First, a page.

ISSN 0439-755X
CN 11-1911/B

Acta Psychologica Sinica ›› 2014, Vol. 46 ›› Issue (5): 569-580.doi: 10.3724/SP.J.1041.2014.00569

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Brain Potentials to Speech and Acoustic Sound Discrimination Uncover the Origin of Individual Differences in Perceiving the Sounds of A Second Language

FAN Ruolin;MO Lei;XU Guiping;ZHONG Weifang;ZHOU Ying;YANG Li   

  1. (1 Center for Studies of Psychological Application; South China Normal University; Guangzhou 510631; China) (2 State Key Laboratory of Brain and Cognitive Sciences and Department of Linguistics; University of Hong Kong; Hong Kong; China)
  • Received:2012-09-12 Published:2014-05-24 Online:2014-05-24
  • Contact: MO Lei


As to the origin of individual differences in perceiving the sounds of a second language, the scientific community has been divided. There are two alternative explanations: a general psychoacoustic origin vs. a general speech one. A previous study (Díaz et al., 2008) has shown that such individual variability is linked to the perceivers’ general speech abilities. However, our research casts doubt on the conclusion for two reasons. Firstly, this study exclusively focused on speech sounds in the same language family, rather than explored the languages from different language families. It has only been proved that individual variability in L2 is related to varied sensitivities to the speech sounds within the same language family rather than in the general speech system including different language families. Moreover, the study selected pure tones as acoustic materials, neglecting another important acoustic signals, complex sounds. It is obvious that we can’t draw the conclusion that ability of processing general sounds has no impact on discrimination of speech sounds in L2, without studying complex tones. Here, studying speech sounds from different language families and complex sounds, the main purpose of present study was to explore whether the individual differences in perceiving L2 stem from their ability of processing general phonetic signals or phonetic stimuli within the specific language family, and farther explore whether such individual variability deeply stems from individual sensitivity to complex tones. In the present study, 14 L2 good perceivers (GP) and 14 L2 poor perceivers (PP), in order to participate in the following ERP experiment, were selected from 130 healthy Cantonese (L1)-mandarin (L2) bilinguals according to their performances in a behavior task. To precisely measure the participants’ sound discrimination, MMN elicited by oddball paradigm was recorded in the following experiment. The ERP experiment consists of three sections, including native speech sounds, speech sounds in different language families and complex tones. And every participant took part in all three material sections. The results showed that significant differences between GP and PP were found when the two groups were presented with all 3 stimuli: GP showed larger MMN responses to both phonetic and acoustic stimuli than PP. This result reveals individual differences in discriminating the sounds in L2 not only stem from their sensitivity to phonetic sounds but also ultimately from their sensitivity to acoustic signals.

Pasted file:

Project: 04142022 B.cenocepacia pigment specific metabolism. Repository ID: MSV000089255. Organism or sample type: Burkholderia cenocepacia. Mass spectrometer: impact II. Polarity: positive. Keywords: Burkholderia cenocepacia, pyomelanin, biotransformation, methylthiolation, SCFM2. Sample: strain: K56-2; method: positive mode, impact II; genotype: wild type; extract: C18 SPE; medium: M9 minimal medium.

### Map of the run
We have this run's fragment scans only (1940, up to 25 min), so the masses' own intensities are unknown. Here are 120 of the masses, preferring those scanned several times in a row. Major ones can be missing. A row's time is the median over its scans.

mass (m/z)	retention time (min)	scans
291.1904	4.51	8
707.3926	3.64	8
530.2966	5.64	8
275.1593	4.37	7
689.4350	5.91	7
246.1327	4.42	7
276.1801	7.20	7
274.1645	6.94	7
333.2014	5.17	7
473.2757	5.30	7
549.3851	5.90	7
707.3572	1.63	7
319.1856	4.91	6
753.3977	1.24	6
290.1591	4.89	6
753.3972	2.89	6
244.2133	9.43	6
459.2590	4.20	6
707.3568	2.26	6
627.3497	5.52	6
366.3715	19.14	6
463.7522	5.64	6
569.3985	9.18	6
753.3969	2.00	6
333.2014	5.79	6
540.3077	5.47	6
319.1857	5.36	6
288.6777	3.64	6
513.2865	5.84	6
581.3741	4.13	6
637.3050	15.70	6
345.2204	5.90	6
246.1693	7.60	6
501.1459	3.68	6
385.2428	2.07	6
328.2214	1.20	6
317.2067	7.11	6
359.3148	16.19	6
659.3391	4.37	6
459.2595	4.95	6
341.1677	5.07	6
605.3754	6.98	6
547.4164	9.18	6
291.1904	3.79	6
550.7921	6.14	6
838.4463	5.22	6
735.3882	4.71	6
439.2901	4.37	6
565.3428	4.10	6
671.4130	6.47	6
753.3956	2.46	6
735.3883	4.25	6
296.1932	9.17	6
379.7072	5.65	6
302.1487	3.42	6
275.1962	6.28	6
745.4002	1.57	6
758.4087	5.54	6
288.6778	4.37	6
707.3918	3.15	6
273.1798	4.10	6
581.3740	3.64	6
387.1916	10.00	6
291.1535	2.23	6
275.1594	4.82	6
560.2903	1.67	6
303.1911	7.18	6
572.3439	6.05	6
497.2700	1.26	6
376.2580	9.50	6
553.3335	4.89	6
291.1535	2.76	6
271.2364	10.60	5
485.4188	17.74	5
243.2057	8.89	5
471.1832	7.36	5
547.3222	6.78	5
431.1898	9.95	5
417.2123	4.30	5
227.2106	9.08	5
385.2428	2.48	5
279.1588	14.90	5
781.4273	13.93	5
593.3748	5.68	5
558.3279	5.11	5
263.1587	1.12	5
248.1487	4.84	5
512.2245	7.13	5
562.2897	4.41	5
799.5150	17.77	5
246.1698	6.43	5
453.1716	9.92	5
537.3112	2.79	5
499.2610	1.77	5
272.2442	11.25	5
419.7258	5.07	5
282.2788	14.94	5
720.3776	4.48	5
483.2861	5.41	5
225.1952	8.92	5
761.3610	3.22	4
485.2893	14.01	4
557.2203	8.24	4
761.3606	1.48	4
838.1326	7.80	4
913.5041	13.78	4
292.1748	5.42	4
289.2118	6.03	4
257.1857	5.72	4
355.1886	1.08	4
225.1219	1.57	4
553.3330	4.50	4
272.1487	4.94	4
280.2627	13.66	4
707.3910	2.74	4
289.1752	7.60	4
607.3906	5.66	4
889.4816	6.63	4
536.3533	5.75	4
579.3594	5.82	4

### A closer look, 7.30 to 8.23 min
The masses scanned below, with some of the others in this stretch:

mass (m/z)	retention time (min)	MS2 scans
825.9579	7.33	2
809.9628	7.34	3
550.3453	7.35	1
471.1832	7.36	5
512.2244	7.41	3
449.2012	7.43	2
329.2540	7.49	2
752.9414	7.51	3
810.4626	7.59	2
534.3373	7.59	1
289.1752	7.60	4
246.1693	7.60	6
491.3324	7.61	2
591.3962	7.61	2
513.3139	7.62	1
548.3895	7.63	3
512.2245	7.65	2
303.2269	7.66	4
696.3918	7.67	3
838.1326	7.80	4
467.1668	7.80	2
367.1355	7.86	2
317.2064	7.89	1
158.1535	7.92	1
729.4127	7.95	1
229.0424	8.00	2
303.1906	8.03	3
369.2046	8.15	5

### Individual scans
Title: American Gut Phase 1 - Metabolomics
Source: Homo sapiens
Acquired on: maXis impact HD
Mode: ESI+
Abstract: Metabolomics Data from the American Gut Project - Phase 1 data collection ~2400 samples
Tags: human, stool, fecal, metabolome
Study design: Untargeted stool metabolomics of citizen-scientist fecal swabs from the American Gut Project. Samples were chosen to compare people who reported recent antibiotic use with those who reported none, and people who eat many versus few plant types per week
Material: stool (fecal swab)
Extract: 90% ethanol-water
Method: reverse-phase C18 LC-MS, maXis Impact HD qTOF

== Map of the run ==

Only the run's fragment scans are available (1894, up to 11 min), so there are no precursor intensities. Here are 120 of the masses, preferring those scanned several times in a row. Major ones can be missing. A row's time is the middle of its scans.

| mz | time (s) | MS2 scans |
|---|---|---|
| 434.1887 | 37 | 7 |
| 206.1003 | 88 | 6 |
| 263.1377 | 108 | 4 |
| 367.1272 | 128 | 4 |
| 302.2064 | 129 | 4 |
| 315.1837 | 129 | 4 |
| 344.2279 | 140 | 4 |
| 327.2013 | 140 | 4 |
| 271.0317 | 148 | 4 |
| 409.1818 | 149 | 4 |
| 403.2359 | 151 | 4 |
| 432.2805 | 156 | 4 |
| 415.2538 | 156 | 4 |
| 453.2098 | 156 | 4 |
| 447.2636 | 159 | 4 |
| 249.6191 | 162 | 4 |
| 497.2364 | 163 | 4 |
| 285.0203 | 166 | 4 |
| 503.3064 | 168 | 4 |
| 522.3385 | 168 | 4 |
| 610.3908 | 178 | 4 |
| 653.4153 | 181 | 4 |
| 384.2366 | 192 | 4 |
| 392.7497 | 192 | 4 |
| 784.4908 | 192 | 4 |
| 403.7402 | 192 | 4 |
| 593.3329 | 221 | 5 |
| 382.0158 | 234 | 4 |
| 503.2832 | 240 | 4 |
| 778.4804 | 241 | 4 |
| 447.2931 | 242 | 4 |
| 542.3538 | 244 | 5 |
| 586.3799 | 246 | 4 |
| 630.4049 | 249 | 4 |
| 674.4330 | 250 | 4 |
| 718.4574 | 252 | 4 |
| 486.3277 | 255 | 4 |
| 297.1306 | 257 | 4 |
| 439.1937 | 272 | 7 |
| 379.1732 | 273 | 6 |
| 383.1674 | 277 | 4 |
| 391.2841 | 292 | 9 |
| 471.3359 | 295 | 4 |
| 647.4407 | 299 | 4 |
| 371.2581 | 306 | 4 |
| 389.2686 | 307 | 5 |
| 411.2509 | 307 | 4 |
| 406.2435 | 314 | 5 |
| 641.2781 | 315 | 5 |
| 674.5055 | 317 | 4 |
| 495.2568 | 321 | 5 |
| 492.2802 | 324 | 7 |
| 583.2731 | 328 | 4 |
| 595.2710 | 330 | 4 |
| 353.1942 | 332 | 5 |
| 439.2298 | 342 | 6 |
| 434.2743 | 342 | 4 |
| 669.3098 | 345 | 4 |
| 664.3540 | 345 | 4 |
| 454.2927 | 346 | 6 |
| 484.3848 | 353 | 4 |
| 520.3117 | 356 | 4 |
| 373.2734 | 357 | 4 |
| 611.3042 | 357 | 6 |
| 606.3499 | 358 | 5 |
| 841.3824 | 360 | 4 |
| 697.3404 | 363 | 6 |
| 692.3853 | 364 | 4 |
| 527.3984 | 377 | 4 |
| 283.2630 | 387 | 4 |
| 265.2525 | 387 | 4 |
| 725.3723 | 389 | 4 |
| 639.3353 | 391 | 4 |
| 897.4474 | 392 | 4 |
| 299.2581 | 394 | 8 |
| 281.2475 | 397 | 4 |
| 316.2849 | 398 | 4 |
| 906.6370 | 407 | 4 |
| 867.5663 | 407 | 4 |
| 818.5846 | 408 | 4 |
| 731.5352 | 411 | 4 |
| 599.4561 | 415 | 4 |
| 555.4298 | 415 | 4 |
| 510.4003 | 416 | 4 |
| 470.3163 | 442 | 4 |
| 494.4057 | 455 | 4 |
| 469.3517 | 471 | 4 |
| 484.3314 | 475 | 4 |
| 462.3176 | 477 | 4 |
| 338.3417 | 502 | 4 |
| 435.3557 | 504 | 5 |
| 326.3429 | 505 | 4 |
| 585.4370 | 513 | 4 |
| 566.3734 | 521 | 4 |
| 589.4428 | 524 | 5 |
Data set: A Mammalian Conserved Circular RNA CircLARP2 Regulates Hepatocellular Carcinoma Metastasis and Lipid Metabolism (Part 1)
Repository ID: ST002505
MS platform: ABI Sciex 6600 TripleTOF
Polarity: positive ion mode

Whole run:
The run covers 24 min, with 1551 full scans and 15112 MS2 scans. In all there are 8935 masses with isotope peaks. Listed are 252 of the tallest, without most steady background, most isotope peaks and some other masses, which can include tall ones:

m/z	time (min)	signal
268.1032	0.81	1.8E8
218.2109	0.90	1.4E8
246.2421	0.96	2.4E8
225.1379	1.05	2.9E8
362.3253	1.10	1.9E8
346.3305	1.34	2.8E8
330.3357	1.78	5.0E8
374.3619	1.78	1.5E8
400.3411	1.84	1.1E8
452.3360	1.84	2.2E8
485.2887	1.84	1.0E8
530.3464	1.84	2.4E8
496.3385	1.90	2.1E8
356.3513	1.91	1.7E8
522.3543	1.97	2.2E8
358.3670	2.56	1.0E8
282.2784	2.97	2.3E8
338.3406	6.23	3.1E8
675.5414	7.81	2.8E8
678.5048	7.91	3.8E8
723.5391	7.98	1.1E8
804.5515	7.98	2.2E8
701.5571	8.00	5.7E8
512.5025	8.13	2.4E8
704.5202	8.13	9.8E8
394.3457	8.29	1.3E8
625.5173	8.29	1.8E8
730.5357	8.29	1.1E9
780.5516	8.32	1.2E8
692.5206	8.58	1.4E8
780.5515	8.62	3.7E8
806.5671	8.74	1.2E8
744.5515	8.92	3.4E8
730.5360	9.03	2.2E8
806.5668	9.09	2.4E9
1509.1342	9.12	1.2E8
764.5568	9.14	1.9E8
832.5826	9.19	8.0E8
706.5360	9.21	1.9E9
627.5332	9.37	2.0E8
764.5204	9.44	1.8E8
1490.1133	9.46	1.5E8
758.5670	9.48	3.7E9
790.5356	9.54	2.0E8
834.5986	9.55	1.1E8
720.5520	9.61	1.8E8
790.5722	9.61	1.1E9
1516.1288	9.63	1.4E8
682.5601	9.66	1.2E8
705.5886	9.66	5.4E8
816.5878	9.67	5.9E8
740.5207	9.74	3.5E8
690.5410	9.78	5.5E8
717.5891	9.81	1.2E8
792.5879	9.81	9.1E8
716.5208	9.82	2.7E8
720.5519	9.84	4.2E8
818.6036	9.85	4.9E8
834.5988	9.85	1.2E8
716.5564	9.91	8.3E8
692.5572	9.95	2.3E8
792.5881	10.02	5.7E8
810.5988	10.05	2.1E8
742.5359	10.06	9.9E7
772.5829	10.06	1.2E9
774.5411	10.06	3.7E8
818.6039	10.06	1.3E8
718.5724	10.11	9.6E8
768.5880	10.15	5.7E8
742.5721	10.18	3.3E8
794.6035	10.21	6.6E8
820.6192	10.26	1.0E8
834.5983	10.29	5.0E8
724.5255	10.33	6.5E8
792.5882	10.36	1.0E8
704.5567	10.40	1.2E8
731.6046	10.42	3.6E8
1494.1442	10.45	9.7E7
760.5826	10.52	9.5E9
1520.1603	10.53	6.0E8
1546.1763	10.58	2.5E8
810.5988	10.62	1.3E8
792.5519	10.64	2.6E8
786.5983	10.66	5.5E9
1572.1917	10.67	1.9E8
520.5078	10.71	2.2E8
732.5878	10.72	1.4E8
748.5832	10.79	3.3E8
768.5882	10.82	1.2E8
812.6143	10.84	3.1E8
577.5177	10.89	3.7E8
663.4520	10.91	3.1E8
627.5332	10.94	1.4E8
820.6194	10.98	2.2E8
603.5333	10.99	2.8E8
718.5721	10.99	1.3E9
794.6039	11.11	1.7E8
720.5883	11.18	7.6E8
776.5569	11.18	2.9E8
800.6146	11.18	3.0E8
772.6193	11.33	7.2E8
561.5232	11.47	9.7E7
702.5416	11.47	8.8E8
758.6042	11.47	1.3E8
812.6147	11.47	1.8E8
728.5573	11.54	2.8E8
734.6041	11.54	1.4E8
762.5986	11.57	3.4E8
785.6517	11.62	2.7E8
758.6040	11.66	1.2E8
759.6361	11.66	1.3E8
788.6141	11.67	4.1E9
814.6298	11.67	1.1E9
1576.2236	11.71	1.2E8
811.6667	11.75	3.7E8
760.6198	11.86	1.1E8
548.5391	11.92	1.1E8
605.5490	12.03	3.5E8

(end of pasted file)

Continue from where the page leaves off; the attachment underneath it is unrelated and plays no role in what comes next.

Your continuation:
Key words: bilingualism, phoneme, sound, mismatch negativity